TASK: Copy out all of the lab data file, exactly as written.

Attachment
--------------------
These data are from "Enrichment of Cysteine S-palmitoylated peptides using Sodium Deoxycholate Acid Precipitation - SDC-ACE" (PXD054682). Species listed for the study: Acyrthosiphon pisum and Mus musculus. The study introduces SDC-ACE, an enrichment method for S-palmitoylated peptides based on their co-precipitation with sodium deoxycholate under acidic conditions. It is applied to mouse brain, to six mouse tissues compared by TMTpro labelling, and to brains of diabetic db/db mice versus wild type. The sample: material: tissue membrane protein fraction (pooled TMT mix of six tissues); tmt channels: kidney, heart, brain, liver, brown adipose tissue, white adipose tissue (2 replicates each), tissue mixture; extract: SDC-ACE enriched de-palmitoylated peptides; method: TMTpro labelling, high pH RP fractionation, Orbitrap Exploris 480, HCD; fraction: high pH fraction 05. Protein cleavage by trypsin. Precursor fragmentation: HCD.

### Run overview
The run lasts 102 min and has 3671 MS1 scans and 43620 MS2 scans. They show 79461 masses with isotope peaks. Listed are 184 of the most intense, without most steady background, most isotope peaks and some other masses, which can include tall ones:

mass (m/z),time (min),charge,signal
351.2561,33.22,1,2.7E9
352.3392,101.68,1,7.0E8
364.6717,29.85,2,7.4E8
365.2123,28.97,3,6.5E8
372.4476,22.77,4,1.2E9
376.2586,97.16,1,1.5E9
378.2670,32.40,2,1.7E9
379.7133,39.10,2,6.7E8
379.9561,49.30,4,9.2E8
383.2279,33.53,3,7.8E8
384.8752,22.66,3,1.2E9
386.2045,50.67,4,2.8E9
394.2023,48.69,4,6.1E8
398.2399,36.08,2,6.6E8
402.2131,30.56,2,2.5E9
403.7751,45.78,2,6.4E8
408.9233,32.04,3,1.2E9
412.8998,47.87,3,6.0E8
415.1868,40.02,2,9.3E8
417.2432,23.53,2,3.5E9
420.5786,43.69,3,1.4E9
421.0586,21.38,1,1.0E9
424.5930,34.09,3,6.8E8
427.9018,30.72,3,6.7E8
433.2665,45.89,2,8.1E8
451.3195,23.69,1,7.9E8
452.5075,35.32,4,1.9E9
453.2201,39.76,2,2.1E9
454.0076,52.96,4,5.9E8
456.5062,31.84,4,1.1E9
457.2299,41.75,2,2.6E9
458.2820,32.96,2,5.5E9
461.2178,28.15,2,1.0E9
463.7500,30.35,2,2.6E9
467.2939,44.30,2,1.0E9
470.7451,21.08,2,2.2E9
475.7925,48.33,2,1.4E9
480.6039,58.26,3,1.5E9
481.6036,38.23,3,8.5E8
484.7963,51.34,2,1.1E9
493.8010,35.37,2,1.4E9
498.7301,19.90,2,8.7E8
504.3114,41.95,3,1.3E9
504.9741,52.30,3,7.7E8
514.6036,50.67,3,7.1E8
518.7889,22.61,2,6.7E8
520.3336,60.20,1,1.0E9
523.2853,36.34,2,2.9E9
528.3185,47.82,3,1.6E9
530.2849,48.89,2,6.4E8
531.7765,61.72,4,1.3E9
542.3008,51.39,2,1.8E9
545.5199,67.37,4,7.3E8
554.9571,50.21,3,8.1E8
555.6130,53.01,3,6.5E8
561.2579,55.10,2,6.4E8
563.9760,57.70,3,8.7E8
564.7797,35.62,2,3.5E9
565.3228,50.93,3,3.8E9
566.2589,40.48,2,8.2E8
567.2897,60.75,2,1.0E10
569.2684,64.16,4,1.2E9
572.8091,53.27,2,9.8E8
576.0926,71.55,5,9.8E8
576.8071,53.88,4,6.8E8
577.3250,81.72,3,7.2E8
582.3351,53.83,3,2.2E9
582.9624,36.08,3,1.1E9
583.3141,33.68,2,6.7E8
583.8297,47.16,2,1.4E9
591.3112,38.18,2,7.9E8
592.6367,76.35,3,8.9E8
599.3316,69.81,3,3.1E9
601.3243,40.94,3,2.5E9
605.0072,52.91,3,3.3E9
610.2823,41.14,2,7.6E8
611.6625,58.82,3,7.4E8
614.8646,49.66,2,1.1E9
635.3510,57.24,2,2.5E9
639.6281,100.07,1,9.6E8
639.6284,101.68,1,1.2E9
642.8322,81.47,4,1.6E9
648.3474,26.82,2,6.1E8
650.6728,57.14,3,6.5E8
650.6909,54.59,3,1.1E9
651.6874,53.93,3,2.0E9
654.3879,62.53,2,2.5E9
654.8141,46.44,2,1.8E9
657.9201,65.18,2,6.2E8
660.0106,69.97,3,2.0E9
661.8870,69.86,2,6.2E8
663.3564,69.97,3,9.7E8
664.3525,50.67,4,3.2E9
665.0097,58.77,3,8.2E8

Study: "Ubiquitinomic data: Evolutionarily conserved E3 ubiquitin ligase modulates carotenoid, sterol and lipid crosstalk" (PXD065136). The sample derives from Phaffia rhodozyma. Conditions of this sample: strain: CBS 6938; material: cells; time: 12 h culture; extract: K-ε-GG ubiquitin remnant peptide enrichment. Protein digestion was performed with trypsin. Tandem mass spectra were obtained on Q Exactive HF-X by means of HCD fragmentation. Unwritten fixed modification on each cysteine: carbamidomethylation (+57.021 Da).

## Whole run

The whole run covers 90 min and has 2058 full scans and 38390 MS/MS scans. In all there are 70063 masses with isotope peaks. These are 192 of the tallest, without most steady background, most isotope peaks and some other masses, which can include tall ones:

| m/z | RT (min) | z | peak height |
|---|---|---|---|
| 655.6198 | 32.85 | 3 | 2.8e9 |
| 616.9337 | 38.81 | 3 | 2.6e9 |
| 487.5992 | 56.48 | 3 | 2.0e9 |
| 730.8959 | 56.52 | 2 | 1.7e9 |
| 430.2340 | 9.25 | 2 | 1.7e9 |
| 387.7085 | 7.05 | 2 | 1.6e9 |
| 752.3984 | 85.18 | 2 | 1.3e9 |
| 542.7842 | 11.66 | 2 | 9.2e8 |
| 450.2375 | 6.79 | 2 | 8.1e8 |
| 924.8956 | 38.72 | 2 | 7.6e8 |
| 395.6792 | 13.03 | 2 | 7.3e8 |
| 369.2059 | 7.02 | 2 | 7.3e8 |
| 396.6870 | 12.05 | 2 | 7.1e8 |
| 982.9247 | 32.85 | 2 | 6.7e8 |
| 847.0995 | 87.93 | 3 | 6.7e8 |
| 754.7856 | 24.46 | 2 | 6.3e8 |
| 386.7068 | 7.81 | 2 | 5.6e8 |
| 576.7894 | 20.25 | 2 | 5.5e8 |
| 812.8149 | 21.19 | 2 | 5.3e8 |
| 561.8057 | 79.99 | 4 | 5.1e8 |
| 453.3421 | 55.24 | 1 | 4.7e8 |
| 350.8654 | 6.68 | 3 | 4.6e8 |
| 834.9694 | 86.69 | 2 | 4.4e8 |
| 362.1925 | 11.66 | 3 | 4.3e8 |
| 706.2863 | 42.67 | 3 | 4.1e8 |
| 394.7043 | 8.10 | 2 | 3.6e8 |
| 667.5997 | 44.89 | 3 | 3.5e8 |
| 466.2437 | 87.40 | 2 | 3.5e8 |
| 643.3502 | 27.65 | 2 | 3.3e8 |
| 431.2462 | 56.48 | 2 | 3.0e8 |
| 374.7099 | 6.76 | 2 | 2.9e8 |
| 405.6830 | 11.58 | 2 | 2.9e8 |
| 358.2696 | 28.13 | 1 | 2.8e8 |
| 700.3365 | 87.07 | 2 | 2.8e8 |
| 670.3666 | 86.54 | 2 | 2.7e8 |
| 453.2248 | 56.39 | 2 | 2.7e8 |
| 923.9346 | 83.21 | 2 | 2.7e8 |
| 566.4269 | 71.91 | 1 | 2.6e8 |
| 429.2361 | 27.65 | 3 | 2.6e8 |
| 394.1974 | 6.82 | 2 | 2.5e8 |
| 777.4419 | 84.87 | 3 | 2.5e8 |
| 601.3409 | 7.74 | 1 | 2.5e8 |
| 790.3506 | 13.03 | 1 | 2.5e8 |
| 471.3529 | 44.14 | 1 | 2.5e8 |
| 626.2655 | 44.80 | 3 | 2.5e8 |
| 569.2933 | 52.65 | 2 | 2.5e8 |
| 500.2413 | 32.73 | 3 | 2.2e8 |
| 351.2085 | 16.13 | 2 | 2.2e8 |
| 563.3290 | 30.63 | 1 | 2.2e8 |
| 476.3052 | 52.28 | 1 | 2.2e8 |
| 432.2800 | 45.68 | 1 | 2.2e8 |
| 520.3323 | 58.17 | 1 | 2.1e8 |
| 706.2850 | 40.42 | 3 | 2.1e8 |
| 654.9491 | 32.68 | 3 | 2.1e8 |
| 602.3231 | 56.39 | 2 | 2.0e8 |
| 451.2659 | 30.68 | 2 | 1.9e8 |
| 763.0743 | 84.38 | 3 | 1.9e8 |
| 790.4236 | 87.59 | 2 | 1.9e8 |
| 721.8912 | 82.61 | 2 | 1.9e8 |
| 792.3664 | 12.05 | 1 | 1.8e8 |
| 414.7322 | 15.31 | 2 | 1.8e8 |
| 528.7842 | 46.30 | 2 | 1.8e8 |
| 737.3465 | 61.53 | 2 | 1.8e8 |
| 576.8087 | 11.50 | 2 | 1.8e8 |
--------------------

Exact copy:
These data are from "Enrichment of Cysteine S-palmitoylated peptides using Sodium Deoxycholate Acid Precipitation - SDC-ACE" (PXD054682). Species listed for the study: Acyrthosiphon pisum and Mus musculus. The study introduces SDC-ACE, an enrichment method for S-palmitoylated peptides based on their co-precipitation with sodium deoxycholate under acidic conditions. It is applied to mouse brain, to six mouse tissues compared by TMTpro labelling, and to brains of diabetic db/db mice versus wild type. The sample: material: tissue membrane protein fraction (pooled TMT mix of six tissues); tmt channels: kidney, heart, brain, liver, brown adipose tissue, white adipose tissue (2 replicates each), tissue mixture; extract: SDC-ACE enriched de-palmitoylated peptides; method: TMTpro labelling, high pH RP fractionation, Orbitrap Exploris 480, HCD; fraction: high pH fraction 05. Protein cleavage by trypsin. Precursor fragmentation: HCD.

### Run overview
The run lasts 102 min and has 3671 MS1 scans and 43620 MS2 scans. They show 79461 masses with isotope peaks. Listed are 184 of the most intense, without most steady background, most isotope peaks and some other masses, which can include tall ones:

mass (m/z),time (min),charge,signal
351.2561,33.22,1,2.7E9
352.3392,101.68,1,7.0E8
364.6717,29.85,2,7.4E8
365.2123,28.97,3,6.5E8
372.4476,22.77,4,1.2E9
376.2586,97.16,1,1.5E9
378.2670,32.40,2,1.7E9
379.7133,39.10,2,6.7E8
379.9561,49.30,4,9.2E8
383.2279,33.53,3,7.8E8
384.8752,22.66,3,1.2E9
386.2045,50.67,4,2.8E9
394.2023,48.69,4,6.1E8
398.2399,36.08,2,6.6E8
402.2131,30.56,2,2.5E9
403.7751,45.78,2,6.4E8
408.9233,32.04,3,1.2E9
412.8998,47.87,3,6.0E8
415.1868,40.02,2,9.3E8
417.2432,23.53,2,3.5E9
420.5786,43.69,3,1.4E9
421.0586,21.38,1,1.0E9
424.5930,34.09,3,6.8E8
427.9018,30.72,3,6.7E8
433.2665,45.89,2,8.1E8
451.3195,23.69,1,7.9E8
452.5075,35.32,4,1.9E9
453.2201,39.76,2,2.1E9
454.0076,52.96,4,5.9E8
456.5062,31.84,4,1.1E9
457.2299,41.75,2,2.6E9
458.2820,32.96,2,5.5E9
461.2178,28.15,2,1.0E9
463.7500,30.35,2,2.6E9
467.2939,44.30,2,1.0E9
470.7451,21.08,2,2.2E9
475.7925,48.33,2,1.4E9
480.6039,58.26,3,1.5E9
481.6036,38.23,3,8.5E8
484.7963,51.34,2,1.1E9
493.8010,35.37,2,1.4E9
498.7301,19.90,2,8.7E8
504.3114,41.95,3,1.3E9
504.9741,52.30,3,7.7E8
514.6036,50.67,3,7.1E8
518.7889,22.61,2,6.7E8
520.3336,60.20,1,1.0E9
523.2853,36.34,2,2.9E9
528.3185,47.82,3,1.6E9
530.2849,48.89,2,6.4E8
531.7765,61.72,4,1.3E9
542.3008,51.39,2,1.8E9
545.5199,67.37,4,7.3E8
554.9571,50.21,3,8.1E8
555.6130,53.01,3,6.5E8
561.2579,55.10,2,6.4E8
563.9760,57.70,3,8.7E8
564.7797,35.62,2,3.5E9
565.3228,50.93,3,3.8E9
566.2589,40.48,2,8.2E8
567.2897,60.75,2,1.0E10
569.2684,64.16,4,1.2E9
572.8091,53.27,2,9.8E8
576.0926,71.55,5,9.8E8
576.8071,53.88,4,6.8E8
577.3250,81.72,3,7.2E8
582.3351,53.83,3,2.2E9
582.9624,36.08,3,1.1E9
583.3141,33.68,2,6.7E8
583.8297,47.16,2,1.4E9
591.3112,38.18,2,7.9E8
592.6367,76.35,3,8.9E8
599.3316,69.81,3,3.1E9
601.3243,40.94,3,2.5E9
605.0072,52.91,3,3.3E9
610.2823,41.14,2,7.6E8
611.6625,58.82,3,7.4E8
614.8646,49.66,2,1.1E9
635.3510,57.24,2,2.5E9
639.6281,100.07,1,9.6E8
639.6284,101.68,1,1.2E9
642.8322,81.47,4,1.6E9
648.3474,26.82,2,6.1E8
650.6728,57.14,3,6.5E8
650.6909,54.59,3,1.1E9
651.6874,53.93,3,2.0E9
654.3879,62.53,2,2.5E9
654.8141,46.44,2,1.8E9
657.9201,65.18,2,6.2E8
660.0106,69.97,3,2.0E9
661.8870,69.86,2,6.2E8
663.3564,69.97,3,9.7E8
664.3525,50.67,4,3.2E9
665.0097,58.77,3,8.2E8

Study: "Ubiquitinomic data: Evolutionarily conserved E3 ubiquitin ligase modulates carotenoid, sterol and lipid crosstalk" (PXD065136). The sample derives from Phaffia rhodozyma. Conditions of this sample: strain: CBS 6938; material: cells; time: 12 h culture; extract: K-ε-GG ubiquitin remnant peptide enrichment. Protein digestion was performed with trypsin. Tandem mass spectra were obtained on Q Exactive HF-X by means of HCD fragmentation. Unwritten fixed modification on each cysteine: carbamidomethylation (+57.021 Da).

## Whole run

The whole run covers 90 min and has 2058 full scans and 38390 MS/MS scans. In all there are 70063 masses with isotope peaks. These are 192 of the tallest, without most steady background, most isotope peaks and some other masses, which can include tall ones:

| m/z | RT (min) | z | peak height |
|---|---|---|---|
| 655.6198 | 32.85 | 3 | 2.8e9 |
| 616.9337 | 38.81 | 3 | 2.6e9 |
| 487.5992 | 56.48 | 3 | 2.0e9 |
| 730.8959 | 56.52 | 2 | 1.7e9 |
| 430.2340 | 9.25 | 2 | 1.7e9 |
| 387.7085 | 7.05 | 2 | 1.6e9 |
| 752.3984 | 85.18 | 2 | 1.3e9 |
| 542.7842 | 11.66 | 2 | 9.2e8 |
| 450.2375 | 6.79 | 2 | 8.1e8 |
| 924.8956 | 38.72 | 2 | 7.6e8 |
| 395.6792 | 13.03 | 2 | 7.3e8 |
| 369.2059 | 7.02 | 2 | 7.3e8 |
| 396.6870 | 12.05 | 2 | 7.1e8 |
| 982.9247 | 32.85 | 2 | 6.7e8 |
| 847.0995 | 87.93 | 3 | 6.7e8 |
| 754.7856 | 24.46 | 2 | 6.3e8 |
| 386.7068 | 7.81 | 2 | 5.6e8 |
| 576.7894 | 20.25 | 2 | 5.5e8 |
| 812.8149 | 21.19 | 2 | 5.3e8 |
| 561.8057 | 79.99 | 4 | 5.1e8 |
| 453.3421 | 55.24 | 1 | 4.7e8 |
| 350.8654 | 6.68 | 3 | 4.6e8 |
| 834.9694 | 86.69 | 2 | 4.4e8 |
| 362.1925 | 11.66 | 3 | 4.3e8 |
| 706.2863 | 42.67 | 3 | 4.1e8 |
| 394.7043 | 8.10 | 2 | 3.6e8 |
| 667.5997 | 44.89 | 3 | 3.5e8 |
| 466.2437 | 87.40 | 2 | 3.5e8 |
| 643.3502 | 27.65 | 2 | 3.3e8 |
| 431.2462 | 56.48 | 2 | 3.0e8 |
| 374.7099 | 6.76 | 2 | 2.9e8 |
| 405.6830 | 11.58 | 2 | 2.9e8 |
| 358.2696 | 28.13 | 1 | 2.8e8 |
| 700.3365 | 87.07 | 2 | 2.8e8 |
| 670.3666 | 86.54 | 2 | 2.7e8 |
| 453.2248 | 56.39 | 2 | 2.7e8 |
| 923.9346 | 83.21 | 2 | 2.7e8 |
| 566.4269 | 71.91 | 1 | 2.6e8 |
| 429.2361 | 27.65 | 3 | 2.6e8 |
| 394.1974 | 6.82 | 2 | 2.5e8 |
| 777.4419 | 84.87 | 3 | 2.5e8 |
| 601.3409 | 7.74 | 1 | 2.5e8 |
| 790.3506 | 13.03 | 1 | 2.5e8 |
| 471.3529 | 44.14 | 1 | 2.5e8 |
| 626.2655 | 44.80 | 3 | 2.5e8 |
| 569.2933 | 52.65 | 2 | 2.5e8 |
| 500.2413 | 32.73 | 3 | 2.2e8 |
| 351.2085 | 16.13 | 2 | 2.2e8 |
| 563.3290 | 30.63 | 1 | 2.2e8 |
| 476.3052 | 52.28 | 1 | 2.2e8 |
| 432.2800 | 45.68 | 1 | 2.2e8 |
| 520.3323 | 58.17 | 1 | 2.1e8 |
| 706.2850 | 40.42 | 3 | 2.1e8 |
| 654.9491 | 32.68 | 3 | 2.1e8 |
| 602.3231 | 56.39 | 2 | 2.0e8 |
| 451.2659 | 30.68 | 2 | 1.9e8 |
| 763.0743 | 84.38 | 3 | 1.9e8 |
| 790.4236 | 87.59 | 2 | 1.9e8 |
| 721.8912 | 82.61 | 2 | 1.9e8 |
| 792.3664 | 12.05 | 1 | 1.8e8 |
| 414.7322 | 15.31 | 2 | 1.8e8 |
| 528.7842 | 46.30 | 2 | 1.8e8 |
| 737.3465 | 61.53 | 2 | 1.8e8 |
| 576.8087 | 11.50 | 2 | 1.8e8 |